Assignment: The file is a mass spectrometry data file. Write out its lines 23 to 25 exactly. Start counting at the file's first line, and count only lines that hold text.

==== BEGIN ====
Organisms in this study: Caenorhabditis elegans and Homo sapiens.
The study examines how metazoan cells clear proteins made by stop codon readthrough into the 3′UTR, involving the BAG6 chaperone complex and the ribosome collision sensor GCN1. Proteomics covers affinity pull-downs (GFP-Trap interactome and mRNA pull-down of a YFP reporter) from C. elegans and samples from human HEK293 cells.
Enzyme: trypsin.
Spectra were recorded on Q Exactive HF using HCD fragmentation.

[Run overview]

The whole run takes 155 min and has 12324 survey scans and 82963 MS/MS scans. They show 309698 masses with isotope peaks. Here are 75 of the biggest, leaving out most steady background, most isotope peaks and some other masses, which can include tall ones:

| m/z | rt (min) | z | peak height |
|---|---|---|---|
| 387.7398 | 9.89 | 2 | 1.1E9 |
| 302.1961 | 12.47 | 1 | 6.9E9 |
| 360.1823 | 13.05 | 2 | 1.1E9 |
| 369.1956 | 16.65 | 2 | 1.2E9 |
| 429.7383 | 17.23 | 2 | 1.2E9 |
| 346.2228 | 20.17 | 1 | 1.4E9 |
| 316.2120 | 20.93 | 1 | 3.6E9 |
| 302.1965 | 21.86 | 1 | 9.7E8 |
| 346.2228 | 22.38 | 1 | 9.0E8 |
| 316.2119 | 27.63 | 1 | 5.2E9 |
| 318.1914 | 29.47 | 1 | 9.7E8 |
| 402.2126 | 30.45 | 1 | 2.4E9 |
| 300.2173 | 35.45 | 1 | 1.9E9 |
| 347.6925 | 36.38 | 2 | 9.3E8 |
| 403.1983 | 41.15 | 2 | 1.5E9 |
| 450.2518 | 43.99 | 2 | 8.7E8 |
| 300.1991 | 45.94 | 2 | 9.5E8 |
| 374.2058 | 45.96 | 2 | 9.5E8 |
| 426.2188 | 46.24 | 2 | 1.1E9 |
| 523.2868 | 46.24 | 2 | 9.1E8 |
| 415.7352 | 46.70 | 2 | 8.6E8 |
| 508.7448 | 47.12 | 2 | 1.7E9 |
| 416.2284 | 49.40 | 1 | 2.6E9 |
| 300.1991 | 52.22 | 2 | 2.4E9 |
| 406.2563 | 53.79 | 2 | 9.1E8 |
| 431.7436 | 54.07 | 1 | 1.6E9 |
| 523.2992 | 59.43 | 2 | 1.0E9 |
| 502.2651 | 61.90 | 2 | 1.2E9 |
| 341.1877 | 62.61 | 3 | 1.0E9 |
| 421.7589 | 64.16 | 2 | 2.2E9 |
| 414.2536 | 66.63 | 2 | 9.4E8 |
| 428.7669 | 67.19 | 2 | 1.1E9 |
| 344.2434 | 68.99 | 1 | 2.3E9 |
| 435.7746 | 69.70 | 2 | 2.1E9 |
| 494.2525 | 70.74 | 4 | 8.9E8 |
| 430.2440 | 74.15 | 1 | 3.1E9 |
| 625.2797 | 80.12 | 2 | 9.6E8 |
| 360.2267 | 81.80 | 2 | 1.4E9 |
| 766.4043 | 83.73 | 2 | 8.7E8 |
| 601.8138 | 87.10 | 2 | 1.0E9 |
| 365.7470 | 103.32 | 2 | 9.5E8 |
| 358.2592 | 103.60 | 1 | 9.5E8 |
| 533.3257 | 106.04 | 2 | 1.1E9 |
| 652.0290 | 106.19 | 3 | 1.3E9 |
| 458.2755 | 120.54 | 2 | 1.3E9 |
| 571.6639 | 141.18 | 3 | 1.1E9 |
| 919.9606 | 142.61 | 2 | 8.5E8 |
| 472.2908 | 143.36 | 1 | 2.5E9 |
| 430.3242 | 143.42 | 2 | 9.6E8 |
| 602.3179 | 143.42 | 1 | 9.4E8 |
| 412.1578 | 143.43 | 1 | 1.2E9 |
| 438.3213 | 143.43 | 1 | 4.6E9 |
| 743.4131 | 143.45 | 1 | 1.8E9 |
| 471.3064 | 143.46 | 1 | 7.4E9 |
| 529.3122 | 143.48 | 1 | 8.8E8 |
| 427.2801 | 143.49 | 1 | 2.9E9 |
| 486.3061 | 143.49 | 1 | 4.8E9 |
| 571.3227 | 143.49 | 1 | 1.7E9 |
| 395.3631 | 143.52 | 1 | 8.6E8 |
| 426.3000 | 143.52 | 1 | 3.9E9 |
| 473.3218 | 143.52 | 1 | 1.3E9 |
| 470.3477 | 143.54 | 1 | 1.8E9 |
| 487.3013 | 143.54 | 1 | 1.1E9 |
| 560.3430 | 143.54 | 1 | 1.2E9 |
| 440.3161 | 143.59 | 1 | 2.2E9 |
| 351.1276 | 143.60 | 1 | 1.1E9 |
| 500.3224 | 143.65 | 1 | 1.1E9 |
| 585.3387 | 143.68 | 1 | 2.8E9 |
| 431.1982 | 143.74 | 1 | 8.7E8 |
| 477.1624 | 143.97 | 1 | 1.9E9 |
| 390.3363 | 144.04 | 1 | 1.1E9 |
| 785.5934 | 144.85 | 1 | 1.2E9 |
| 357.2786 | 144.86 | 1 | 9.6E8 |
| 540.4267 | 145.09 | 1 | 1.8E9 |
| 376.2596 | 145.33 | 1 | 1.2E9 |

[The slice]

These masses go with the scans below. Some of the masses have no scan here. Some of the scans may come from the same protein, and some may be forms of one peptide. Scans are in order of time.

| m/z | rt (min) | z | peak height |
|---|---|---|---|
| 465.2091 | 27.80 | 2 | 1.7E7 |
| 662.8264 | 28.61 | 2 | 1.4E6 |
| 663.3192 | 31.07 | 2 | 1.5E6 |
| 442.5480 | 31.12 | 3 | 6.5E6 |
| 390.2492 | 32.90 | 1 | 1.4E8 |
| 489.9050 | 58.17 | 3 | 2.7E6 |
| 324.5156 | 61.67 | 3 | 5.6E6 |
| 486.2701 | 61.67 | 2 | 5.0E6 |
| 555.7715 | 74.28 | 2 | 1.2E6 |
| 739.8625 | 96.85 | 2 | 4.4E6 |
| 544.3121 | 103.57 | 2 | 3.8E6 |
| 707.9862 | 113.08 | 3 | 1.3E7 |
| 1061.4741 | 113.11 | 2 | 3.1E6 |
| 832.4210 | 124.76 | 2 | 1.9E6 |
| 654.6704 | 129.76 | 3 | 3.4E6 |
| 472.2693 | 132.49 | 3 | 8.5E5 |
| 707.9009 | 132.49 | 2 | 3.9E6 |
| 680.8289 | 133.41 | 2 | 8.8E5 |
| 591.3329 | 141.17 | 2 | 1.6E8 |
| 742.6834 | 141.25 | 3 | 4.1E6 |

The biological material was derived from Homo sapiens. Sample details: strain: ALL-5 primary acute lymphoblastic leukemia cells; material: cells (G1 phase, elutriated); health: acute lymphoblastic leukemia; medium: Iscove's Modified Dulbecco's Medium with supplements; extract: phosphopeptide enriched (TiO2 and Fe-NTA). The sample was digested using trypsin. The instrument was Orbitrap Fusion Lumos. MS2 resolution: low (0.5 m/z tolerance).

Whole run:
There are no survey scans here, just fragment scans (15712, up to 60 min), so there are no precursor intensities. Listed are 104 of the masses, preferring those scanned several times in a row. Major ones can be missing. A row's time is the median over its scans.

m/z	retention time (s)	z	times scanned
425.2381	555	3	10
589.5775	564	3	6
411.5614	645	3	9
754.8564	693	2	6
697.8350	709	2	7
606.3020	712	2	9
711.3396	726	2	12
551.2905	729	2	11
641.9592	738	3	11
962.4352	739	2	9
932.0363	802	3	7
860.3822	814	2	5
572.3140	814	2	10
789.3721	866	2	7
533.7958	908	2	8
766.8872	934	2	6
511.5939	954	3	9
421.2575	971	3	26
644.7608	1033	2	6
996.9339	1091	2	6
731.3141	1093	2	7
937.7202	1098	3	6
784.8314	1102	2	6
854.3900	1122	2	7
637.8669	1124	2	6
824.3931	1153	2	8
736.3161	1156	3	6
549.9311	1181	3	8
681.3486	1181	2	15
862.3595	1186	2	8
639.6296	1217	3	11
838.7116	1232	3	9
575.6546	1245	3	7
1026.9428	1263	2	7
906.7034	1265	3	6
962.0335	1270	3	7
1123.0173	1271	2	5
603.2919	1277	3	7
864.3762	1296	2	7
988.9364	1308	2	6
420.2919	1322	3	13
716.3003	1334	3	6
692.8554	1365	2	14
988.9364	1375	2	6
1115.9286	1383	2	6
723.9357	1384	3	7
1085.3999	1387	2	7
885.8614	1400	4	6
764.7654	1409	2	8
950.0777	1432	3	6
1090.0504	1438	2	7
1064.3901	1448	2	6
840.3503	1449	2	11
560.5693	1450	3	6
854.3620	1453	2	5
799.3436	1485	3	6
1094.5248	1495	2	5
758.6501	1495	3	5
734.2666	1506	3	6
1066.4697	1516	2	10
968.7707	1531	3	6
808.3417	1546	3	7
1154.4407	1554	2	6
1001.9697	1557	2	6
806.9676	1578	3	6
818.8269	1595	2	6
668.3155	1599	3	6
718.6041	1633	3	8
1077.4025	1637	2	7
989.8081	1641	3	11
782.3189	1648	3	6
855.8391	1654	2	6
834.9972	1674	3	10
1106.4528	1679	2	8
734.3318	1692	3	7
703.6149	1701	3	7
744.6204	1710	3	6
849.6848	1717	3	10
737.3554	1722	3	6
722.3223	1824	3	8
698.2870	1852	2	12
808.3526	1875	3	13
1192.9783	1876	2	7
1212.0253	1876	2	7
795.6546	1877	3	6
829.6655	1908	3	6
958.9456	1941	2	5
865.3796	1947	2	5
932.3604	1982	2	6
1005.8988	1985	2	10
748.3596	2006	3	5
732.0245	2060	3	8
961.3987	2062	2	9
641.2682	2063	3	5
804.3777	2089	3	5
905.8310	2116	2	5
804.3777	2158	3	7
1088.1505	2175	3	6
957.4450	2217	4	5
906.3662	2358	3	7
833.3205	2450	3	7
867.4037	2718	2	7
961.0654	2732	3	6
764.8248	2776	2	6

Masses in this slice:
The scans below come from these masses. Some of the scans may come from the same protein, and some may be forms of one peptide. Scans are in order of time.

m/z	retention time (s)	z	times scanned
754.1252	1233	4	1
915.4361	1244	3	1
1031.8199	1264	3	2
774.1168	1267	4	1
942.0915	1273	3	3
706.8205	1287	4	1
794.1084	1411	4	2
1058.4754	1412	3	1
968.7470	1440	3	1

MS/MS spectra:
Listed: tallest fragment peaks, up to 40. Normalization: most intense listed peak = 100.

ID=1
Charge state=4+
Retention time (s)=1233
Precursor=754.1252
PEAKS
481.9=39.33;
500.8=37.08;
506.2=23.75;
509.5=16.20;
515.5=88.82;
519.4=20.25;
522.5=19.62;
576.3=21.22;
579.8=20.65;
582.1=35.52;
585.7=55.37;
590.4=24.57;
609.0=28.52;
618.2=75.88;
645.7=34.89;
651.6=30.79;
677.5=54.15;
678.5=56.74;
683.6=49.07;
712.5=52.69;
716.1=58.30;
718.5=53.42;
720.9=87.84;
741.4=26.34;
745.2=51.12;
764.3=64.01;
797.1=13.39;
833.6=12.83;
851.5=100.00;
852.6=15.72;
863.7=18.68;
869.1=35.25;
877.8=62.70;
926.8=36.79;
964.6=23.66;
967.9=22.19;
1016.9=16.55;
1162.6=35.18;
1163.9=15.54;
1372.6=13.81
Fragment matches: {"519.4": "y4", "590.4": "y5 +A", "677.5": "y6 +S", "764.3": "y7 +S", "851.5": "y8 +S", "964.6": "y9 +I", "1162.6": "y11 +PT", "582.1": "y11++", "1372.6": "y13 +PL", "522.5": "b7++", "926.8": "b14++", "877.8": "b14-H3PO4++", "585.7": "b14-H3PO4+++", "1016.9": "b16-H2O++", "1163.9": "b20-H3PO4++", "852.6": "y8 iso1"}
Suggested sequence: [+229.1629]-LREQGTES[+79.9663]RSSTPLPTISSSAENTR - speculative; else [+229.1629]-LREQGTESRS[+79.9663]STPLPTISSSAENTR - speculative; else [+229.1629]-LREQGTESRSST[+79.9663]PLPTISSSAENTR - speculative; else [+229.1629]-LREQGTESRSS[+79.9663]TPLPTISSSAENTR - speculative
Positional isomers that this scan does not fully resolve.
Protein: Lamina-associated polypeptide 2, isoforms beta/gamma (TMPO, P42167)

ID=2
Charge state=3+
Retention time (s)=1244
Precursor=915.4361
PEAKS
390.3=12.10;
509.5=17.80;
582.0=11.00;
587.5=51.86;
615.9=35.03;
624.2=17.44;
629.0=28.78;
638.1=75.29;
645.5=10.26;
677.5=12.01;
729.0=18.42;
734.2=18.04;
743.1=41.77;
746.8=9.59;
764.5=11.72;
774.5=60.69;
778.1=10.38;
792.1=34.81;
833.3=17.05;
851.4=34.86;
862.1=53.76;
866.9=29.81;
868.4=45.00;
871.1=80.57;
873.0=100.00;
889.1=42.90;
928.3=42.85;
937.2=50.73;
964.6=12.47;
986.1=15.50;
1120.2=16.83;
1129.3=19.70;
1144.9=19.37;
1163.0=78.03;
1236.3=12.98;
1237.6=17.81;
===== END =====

| 403.1983 | 41.15 | 2 | 1.5E9 |
| 450.2518 | 43.99 | 2 | 8.7E8 |
| 300.1991 | 45.94 | 2 | 9.5E8 |